Training Young Horses by Dr Gerd Heuschmann
The first step to training a young horse is establishing a friendship. The baby has to be used to being with people, he has to be ready to be led, to be tied and to be touched. Horses need to be socialized and taught that humans are friends, not predators. They need to learn that humans are responsible leaders and can be trusted. Of course, you should never use force to develop a friendship, that simply does not work. When the youngster is socialized and willing to be with me, I would get him used to the saddle. I find that ponying is a very useful exercise for a young horse. The youngster goes along with an old, experienced horse, with or without a saddle. He should wear a cavesson or a halter, never a bit, so that there is no chance of pulling on the baby’s mouth. After a couple of weeks, we can introduce a rider. It is important that he or she has a stable, correct two-point seat and that they can adjust their movement to the horse’s movement. This way the horse learns that the person on his back is a friend. As soon as the horse accepts the rider, he should learn the driving aid. Developing the desire to go forward is of utmost importance in the young horse. The youngster soon learns that there is a leg on each side of his body and learns to accept this soft, respectful leg. This gives him direction. Steinbrecht calls this to give the horse direction. It’s a good phrase. Eventually you should be able to offer a soft bit and a nice contact that the horse accepts freely. This is something that is usually achieved in three to six months. Of course, there are exceptions. If you have a young horse that you can work in walk, trot and canter in a two point seat, with very little poll flexion, a long neck and a nice soft contact, you have done a great job starting a baby and you have given him the opportunity for the best physical development.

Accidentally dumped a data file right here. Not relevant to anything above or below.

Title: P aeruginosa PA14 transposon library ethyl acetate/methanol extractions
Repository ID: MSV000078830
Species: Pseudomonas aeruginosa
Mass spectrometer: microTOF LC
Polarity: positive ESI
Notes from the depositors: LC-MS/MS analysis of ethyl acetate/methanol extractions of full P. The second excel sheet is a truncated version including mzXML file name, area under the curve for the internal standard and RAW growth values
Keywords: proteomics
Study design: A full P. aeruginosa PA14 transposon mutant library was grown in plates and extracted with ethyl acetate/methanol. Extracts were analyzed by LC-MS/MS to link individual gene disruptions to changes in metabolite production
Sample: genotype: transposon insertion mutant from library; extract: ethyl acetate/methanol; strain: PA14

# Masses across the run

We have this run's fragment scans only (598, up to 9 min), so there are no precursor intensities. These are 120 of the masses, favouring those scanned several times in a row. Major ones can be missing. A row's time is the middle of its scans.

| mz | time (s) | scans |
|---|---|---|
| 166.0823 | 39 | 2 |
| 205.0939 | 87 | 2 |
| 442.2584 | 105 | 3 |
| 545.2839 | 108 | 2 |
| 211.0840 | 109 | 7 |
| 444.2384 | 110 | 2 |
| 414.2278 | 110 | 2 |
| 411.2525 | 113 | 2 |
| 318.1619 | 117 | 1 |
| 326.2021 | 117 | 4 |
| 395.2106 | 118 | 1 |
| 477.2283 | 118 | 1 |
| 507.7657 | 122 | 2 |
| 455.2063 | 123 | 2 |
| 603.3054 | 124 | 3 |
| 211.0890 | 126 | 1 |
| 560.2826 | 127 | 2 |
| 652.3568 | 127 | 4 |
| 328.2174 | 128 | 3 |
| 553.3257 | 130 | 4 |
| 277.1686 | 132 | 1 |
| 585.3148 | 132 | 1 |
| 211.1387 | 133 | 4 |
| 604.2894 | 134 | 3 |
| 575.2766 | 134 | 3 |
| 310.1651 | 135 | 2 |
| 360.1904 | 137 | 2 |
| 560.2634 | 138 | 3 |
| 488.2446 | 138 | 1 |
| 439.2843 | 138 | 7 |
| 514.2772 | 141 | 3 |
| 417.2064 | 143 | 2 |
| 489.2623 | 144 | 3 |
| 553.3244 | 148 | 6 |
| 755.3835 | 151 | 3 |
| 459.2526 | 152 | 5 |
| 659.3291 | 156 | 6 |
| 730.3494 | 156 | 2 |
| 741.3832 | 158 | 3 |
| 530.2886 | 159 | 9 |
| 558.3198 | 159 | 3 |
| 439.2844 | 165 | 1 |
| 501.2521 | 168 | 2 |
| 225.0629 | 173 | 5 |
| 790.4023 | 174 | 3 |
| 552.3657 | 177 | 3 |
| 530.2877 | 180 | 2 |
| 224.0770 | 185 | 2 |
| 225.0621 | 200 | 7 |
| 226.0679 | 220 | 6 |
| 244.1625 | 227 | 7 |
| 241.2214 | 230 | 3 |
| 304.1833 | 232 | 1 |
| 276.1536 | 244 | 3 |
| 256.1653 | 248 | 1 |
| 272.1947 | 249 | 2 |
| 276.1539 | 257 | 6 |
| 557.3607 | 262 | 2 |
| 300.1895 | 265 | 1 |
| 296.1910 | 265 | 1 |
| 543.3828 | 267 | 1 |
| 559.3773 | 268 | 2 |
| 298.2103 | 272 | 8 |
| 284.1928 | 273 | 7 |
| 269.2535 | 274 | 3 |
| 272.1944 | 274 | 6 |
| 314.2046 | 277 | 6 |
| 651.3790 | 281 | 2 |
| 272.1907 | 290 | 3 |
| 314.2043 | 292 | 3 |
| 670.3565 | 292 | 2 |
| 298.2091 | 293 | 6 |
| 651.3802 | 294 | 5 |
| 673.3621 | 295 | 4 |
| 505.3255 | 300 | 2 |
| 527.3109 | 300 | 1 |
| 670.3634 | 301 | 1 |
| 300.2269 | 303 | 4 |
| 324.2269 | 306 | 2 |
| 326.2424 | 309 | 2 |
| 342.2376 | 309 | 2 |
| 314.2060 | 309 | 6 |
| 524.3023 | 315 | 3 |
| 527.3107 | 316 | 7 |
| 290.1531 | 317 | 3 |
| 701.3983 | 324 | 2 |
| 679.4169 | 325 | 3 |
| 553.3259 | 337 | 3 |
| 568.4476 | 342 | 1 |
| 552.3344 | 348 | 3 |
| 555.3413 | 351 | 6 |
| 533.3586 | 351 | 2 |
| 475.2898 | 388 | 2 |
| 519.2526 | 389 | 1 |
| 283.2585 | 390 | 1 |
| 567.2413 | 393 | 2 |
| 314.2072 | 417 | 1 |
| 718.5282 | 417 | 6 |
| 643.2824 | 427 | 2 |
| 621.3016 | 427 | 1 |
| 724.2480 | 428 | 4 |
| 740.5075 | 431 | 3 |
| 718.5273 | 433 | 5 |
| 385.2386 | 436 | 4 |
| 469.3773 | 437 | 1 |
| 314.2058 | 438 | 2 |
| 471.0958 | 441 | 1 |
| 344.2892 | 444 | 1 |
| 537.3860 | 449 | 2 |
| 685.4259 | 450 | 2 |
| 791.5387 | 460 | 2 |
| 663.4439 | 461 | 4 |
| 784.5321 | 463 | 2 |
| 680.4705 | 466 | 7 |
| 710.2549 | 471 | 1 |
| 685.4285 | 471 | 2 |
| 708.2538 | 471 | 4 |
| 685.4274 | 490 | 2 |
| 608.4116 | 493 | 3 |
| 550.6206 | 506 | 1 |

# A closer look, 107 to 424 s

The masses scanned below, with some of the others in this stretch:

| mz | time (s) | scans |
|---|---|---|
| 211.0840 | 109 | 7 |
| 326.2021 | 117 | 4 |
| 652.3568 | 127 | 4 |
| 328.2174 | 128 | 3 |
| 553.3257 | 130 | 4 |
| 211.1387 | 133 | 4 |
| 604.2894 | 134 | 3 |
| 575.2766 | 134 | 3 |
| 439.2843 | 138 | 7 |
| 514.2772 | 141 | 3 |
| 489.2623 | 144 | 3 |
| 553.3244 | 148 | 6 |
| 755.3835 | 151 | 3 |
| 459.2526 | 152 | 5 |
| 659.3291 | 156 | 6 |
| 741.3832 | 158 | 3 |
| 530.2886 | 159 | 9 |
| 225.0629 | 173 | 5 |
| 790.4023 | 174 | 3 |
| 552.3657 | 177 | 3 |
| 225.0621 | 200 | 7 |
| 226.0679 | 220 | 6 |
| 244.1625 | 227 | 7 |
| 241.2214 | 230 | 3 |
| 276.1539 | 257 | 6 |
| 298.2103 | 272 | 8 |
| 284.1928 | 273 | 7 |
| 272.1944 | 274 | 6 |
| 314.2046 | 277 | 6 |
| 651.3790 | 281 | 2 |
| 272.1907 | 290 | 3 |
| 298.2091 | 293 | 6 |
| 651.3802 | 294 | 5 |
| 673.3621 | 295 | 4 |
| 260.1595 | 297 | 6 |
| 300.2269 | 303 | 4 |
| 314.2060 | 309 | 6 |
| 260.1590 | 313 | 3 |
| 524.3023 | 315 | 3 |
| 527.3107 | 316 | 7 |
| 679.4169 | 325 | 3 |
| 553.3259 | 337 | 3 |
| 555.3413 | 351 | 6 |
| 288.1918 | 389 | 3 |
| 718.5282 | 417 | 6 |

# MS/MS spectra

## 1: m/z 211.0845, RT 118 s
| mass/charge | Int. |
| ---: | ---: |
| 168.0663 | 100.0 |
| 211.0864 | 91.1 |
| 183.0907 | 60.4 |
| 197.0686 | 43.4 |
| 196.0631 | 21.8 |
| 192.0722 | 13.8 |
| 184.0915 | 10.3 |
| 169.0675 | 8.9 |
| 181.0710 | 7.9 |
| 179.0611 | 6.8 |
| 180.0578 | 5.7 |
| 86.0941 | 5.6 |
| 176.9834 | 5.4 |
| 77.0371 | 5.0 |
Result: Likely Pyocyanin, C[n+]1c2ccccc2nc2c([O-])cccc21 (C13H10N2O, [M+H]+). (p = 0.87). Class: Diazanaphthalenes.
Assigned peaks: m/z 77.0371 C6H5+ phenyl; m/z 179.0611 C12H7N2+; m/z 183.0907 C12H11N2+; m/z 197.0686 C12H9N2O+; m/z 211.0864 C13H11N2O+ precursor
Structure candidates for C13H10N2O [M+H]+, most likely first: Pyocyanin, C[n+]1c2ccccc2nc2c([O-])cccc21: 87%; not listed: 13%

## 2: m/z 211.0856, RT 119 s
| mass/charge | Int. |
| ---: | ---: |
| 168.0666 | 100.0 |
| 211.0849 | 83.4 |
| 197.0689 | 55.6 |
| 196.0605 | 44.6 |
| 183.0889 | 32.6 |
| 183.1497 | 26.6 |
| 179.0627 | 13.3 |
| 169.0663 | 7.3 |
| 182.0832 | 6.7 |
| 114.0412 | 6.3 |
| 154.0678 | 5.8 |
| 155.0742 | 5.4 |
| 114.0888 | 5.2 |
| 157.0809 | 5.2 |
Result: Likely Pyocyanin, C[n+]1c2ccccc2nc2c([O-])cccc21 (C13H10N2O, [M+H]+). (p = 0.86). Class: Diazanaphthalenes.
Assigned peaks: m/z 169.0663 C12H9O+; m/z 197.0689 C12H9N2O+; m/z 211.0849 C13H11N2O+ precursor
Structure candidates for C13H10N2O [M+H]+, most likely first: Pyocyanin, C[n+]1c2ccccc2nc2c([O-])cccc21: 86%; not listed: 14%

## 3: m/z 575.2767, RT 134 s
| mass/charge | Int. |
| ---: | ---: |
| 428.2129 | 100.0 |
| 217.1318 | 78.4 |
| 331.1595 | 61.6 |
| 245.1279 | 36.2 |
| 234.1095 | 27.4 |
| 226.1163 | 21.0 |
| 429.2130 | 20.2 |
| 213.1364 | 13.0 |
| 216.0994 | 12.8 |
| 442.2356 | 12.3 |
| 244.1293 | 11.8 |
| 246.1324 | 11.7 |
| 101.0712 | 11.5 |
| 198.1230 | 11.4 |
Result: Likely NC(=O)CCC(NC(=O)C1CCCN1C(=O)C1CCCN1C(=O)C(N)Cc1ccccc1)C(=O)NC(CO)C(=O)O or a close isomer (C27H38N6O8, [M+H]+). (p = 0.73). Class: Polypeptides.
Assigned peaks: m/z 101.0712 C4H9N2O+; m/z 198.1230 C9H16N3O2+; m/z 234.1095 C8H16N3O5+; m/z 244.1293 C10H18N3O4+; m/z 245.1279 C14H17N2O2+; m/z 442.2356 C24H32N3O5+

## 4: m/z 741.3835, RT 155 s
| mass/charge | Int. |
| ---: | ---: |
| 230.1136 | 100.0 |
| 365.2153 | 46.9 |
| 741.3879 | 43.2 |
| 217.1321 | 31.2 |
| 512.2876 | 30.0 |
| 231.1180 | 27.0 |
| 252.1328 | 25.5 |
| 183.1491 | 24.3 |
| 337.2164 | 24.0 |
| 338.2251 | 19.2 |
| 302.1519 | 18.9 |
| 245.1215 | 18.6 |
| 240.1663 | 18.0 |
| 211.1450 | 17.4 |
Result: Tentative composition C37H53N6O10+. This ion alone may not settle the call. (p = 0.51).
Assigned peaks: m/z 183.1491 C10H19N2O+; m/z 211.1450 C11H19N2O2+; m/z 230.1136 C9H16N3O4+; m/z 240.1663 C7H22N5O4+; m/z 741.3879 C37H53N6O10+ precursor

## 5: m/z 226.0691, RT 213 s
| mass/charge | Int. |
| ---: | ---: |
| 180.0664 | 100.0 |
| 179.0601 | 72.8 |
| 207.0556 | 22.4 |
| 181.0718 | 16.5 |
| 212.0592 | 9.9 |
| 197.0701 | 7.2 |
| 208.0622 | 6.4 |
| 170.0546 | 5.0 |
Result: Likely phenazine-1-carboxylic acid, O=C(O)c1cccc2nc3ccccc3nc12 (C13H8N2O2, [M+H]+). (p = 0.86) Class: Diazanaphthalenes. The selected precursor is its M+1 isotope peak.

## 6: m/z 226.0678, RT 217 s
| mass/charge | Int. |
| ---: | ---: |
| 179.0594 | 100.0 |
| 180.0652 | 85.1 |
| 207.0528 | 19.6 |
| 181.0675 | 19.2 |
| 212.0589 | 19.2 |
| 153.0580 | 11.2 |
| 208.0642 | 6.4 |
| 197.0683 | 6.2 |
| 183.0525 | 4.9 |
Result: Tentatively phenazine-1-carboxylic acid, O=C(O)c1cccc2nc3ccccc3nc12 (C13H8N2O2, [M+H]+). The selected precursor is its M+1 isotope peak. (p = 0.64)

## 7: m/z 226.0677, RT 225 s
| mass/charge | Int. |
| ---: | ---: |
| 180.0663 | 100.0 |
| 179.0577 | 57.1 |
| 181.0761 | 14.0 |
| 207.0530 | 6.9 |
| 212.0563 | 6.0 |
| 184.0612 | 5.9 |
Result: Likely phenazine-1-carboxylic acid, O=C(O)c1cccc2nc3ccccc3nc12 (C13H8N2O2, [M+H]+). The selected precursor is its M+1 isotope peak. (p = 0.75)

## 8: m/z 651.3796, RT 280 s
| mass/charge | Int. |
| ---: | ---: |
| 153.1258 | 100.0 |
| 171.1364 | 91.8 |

ENGLISH VS. WESTERN – IS THERE A DIFFERENCE IN TRAINING?
In my opinion, the training of a youngster in the first or even second year is very similar, regardless of whether we are riding in the western disciplines or the classical ones. A horse that we want to train for dressage or show jumping would benefit from the same kind of work as the western horse in the beginning. Many people who are training the horse for dressage, tend to pull in the horse’s head during the first rides, but this is not correct. If you manipulate the head and neck position directly with your reins, you will run into a problem further down the line. I would say that if we want to train the horse for dressage, we should behave a little bit like a cowboy in the first year. Give the horse a free neck. The only difference would be that, further down the line, when the horse has direction, rhythm and goes forward, you can offer a soft hand, so that there is a place for the horse to go. To quote Steinbrecht, the horse needs to fall in love with your hand. Perhaps if we are training for the western disciplines, we won’t be looking for the same type of contact, but influence the horse with a soft impulse through the rein. Otherwise, the basic principles, the biomechanics of balance, are the same. The work would start to differ as soon as the warmblood horse would understand contact better, would round at the poll and make a convex topline so the back would start to come up. At this point I would say the two disciplines would start to grow apart a little. But the youngster work is very similar.
HOW ABOUT GADGETS?
The classical idea of training horses needs nothing, not a single gadget, especially not a draw rein. The only time it would ever make sense to put any kind of side rein on a horse is when you have an older, experienced horse that knows how to carry himself properly, and you put a rider on for seat schooling without reins. Then you could put a very loose side rein to give this horse a certain balance. Side reins can do a lot of harm. Riders like to use them when the horse is stiff in the poll and he doesn’t want to put his head down. They put on a pair of side reins to show him how he should carry his head and neck. This will always lead to exactly the opposite result. You will always get a stiffer horse, a curling horse, a bucking and stressed out horse. It does not make sense. What you need to train a young horse is a saddle, a snaffle bit, a soft rein, a friendly hand. And of course, a good seat. This is all that you need.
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